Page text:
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Message from our President

Published 10 Aug 2022 

Looking back and looking forward

This was a momentous year in more ways than one. Bush Heritage celebrated its 30th birthday and launched its strategy to deepen and double its impact by 2030. At the same time, Australians lived through the second year of the pandemic, and record-breaking floods devastated much of the east coast.

If you were like me, the year provided many opportunities to reflect about the future we are creating; to wonder if and how we will be able to protect our landscapes, and the people within them, through the confronting challenges that lay ahead.

Sue O'Connor. Photo Annette Ruzicka.
Sue O'Connor. Photo Annette Ruzicka.

In October, I joined a virtual celebration to look back at what this organisation has achieved in its 30 years. I heard stories from the grassroots days, back in 1991 when Bob Brown and a group of likeminded conservationists set the wheels in motion, and from those who have joined at different steps along the way.

It was moving to witness the commitment, adaptability and dedication shared by everyone on my screen and it reminded me that people are at the heart of everything we do.

Bush Heritage’s 2030 Strategy is no exception. Under its three pillars – doubling our reserve network; strengthening our Aboriginal partnership program; and growing our emerging focus in the agricultural sector – it is our people who are leading the way.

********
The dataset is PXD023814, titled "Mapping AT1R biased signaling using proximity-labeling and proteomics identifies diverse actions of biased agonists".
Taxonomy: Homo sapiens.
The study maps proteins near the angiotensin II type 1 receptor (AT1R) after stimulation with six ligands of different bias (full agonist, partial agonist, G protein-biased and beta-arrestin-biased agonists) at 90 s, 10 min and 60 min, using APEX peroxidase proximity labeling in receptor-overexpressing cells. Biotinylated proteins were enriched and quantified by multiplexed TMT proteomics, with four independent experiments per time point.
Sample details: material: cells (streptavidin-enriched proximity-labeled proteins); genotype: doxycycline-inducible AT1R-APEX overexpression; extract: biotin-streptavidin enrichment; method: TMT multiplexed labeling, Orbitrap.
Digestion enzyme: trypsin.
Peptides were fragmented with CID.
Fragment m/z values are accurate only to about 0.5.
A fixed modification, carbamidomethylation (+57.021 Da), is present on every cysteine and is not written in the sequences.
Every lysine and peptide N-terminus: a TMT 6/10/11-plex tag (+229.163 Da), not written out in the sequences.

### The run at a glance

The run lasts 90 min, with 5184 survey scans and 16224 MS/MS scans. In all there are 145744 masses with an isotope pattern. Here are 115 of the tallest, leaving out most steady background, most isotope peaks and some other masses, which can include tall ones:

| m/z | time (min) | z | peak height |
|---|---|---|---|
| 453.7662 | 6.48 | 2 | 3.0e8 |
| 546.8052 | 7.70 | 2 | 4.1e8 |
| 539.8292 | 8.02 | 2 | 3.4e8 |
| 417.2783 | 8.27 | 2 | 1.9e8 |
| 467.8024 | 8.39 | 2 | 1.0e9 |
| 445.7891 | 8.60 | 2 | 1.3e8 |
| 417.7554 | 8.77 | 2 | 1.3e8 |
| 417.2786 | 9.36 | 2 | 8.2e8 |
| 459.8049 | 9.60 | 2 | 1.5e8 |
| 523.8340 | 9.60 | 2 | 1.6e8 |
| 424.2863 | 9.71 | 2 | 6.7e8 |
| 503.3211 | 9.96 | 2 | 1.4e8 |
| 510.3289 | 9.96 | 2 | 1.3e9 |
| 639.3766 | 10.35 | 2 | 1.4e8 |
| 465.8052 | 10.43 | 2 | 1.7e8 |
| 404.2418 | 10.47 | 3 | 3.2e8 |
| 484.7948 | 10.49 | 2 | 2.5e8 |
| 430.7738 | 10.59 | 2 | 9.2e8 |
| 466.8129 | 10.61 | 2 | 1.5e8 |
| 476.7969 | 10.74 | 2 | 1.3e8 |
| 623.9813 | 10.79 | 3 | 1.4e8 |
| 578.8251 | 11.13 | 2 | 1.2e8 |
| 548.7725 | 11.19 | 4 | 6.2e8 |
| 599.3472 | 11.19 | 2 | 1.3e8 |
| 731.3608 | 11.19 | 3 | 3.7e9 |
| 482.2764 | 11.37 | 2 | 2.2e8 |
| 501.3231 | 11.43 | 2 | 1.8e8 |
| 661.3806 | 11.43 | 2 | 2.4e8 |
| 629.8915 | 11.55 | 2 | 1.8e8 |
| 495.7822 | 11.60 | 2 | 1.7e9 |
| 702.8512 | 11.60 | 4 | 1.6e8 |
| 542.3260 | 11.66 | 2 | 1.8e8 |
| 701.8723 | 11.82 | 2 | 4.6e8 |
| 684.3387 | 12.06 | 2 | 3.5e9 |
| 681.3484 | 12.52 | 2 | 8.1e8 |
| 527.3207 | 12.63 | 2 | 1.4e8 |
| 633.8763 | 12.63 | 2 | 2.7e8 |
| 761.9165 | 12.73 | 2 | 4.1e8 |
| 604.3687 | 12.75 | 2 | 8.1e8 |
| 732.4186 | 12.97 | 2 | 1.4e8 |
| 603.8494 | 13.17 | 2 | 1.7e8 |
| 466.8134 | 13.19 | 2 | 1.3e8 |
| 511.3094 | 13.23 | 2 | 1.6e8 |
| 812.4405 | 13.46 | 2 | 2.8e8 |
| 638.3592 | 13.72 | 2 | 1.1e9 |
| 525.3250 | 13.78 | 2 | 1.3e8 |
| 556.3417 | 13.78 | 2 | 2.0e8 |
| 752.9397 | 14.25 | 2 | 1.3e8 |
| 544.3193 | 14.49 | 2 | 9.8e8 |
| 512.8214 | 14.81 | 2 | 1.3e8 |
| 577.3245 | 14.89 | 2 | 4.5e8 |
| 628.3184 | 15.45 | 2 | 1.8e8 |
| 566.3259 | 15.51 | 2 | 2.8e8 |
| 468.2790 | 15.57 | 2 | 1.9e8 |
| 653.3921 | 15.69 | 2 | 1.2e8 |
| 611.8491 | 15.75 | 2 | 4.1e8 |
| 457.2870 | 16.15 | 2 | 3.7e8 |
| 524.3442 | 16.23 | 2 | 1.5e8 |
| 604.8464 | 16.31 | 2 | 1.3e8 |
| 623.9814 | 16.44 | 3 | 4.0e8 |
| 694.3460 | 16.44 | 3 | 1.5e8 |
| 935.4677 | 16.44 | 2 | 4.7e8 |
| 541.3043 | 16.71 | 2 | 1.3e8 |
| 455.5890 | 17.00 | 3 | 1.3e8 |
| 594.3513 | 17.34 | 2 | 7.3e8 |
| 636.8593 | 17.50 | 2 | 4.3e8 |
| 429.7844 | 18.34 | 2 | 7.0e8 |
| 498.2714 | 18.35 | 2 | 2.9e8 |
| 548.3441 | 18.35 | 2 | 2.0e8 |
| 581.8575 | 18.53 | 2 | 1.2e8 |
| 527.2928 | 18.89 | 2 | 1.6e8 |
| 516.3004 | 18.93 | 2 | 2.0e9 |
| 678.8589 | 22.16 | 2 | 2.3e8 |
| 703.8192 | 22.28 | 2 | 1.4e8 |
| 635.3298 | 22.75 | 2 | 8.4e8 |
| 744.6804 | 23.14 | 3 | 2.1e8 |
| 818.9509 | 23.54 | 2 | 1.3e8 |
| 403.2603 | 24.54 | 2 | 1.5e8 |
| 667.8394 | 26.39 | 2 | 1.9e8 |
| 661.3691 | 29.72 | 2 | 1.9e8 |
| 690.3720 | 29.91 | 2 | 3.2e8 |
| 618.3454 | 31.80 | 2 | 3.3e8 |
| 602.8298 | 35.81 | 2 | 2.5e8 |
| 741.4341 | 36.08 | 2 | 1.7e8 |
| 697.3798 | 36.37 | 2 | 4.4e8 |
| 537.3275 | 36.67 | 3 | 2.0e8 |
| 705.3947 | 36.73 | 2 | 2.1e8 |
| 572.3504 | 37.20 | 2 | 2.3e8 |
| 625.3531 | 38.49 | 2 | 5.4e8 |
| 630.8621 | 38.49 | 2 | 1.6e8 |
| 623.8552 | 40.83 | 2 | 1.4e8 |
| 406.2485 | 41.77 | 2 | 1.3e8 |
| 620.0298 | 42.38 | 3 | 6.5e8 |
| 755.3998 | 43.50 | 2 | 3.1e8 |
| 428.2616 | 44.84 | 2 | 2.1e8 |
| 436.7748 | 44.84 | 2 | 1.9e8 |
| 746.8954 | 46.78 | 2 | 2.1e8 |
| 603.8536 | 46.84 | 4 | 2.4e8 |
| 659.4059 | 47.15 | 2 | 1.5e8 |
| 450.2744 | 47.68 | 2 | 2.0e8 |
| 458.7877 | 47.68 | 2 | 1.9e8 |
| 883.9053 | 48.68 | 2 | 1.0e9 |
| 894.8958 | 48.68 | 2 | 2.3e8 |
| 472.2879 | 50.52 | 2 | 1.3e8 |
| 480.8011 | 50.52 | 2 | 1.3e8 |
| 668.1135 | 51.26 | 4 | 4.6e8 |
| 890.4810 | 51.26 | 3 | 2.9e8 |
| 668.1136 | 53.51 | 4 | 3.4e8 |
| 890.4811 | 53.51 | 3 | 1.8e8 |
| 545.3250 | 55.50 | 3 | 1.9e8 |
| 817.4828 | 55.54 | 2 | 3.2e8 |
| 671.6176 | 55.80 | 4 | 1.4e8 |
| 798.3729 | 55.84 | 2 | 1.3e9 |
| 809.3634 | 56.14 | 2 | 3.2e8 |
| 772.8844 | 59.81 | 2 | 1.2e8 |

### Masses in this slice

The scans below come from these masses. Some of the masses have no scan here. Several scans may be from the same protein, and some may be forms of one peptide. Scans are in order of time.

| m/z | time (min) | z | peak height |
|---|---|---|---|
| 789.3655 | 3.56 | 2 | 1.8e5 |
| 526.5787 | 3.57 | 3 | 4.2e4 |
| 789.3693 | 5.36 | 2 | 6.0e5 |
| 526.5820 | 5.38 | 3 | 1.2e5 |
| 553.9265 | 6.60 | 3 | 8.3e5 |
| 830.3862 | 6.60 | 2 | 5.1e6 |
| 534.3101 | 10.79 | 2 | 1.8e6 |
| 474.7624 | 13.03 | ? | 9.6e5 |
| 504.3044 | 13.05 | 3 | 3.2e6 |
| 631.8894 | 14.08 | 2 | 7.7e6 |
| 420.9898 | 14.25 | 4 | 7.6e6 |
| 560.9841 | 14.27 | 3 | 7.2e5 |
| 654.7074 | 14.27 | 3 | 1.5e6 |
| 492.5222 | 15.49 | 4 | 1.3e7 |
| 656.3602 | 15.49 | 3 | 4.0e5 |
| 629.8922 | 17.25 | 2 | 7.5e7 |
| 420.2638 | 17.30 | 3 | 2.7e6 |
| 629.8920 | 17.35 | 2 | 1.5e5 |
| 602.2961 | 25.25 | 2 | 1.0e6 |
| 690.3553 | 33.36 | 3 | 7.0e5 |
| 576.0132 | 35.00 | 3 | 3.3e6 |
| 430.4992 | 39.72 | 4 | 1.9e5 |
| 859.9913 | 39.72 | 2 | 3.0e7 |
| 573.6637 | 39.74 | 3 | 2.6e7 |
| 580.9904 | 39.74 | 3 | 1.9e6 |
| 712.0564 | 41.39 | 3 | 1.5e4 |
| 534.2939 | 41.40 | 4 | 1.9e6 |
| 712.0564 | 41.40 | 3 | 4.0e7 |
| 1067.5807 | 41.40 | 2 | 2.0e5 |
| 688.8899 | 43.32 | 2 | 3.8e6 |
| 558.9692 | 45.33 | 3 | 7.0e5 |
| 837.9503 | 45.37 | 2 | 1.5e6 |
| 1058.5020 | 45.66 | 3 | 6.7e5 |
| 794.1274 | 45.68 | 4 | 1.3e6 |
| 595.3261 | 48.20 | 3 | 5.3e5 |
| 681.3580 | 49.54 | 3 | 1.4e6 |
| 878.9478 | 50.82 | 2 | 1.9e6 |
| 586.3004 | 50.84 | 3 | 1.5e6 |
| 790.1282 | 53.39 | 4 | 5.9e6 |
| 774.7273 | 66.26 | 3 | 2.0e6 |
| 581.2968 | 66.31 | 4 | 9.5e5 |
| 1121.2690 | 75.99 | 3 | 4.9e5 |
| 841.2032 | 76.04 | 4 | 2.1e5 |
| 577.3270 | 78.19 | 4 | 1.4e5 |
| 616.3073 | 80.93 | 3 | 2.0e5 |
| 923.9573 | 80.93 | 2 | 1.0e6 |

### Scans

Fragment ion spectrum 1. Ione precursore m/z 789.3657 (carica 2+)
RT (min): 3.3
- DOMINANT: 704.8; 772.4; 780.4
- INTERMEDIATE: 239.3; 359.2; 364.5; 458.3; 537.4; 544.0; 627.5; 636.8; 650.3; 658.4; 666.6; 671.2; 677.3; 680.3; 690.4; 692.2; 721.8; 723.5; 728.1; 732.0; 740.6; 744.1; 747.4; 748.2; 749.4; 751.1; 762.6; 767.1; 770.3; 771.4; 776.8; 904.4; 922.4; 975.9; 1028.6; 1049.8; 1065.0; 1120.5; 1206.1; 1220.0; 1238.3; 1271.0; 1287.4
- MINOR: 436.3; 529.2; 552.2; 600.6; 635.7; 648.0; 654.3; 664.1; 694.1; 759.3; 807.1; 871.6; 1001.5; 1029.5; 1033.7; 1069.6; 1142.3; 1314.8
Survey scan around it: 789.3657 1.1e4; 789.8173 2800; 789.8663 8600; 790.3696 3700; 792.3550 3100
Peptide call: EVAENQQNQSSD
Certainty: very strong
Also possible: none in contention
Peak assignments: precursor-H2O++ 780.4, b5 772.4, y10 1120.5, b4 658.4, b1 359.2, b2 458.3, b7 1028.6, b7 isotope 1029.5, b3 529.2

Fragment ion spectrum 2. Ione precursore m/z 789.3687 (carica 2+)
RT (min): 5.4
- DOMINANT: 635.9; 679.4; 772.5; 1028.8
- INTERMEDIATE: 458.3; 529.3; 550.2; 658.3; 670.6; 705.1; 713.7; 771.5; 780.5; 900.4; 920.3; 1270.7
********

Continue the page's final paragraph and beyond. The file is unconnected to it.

This financial year, we acquired five new reserves, including Buckrabanyule Reserve on Dja Dja Wurrung Country in Victoria, where we also strengthened our partnership with the Dja Dja Wurrung Aboriginal Clans Corporation (DJAARA) by developing a plan to walk together to Dhelkunya Dja (heal country).

We deepened our impact through increased resources, such as the newly implemented enterprise-level ecological database, ‘Project Echo’, which will enable our ecologists, field officers, reserve managers, partners and volunteers to better collate the vast amounts of data they collect every day.

And with more than 50% of Australia made up of agricultural land, we entered into new natural capital accounting projects to boost biodiversity, recognising that a collaborative approach will benefit the entire landscape.

Much of this work saw volunteers back in the field as COVID-19 restrictions lifted, a sight that was embraced by staff across the country and supported by Bush Heritage’s focus on growing our operational capacity and capability with an increased workforce, and development and training opportunities.

Revegetation with volunteers at Monjebup, WA. Photo by Krysta Guille.
Revegetation with volunteers at Monjebup, WA. Photo by Krysta Guille.

On top of this, we raised a significant $64 million in revenue towards our conservation activities.

This remarkable figure represents the generosity that enables our work and puts us in good stead to deepen and double our impact by 2030. I would like to extend my sincerest gratitude to the Board, members of each subcommittee and Heather Campbell, as well as our volunteers, supporters, partners, and staff.

We have the knowledge, the skills and the people. Together, we are confronting what lies ahead, with rigorous science, adaptability, and inimitable dedication at our core. Kind regards,

Sue O'Çonnor's signature

Sue O'Connor, President.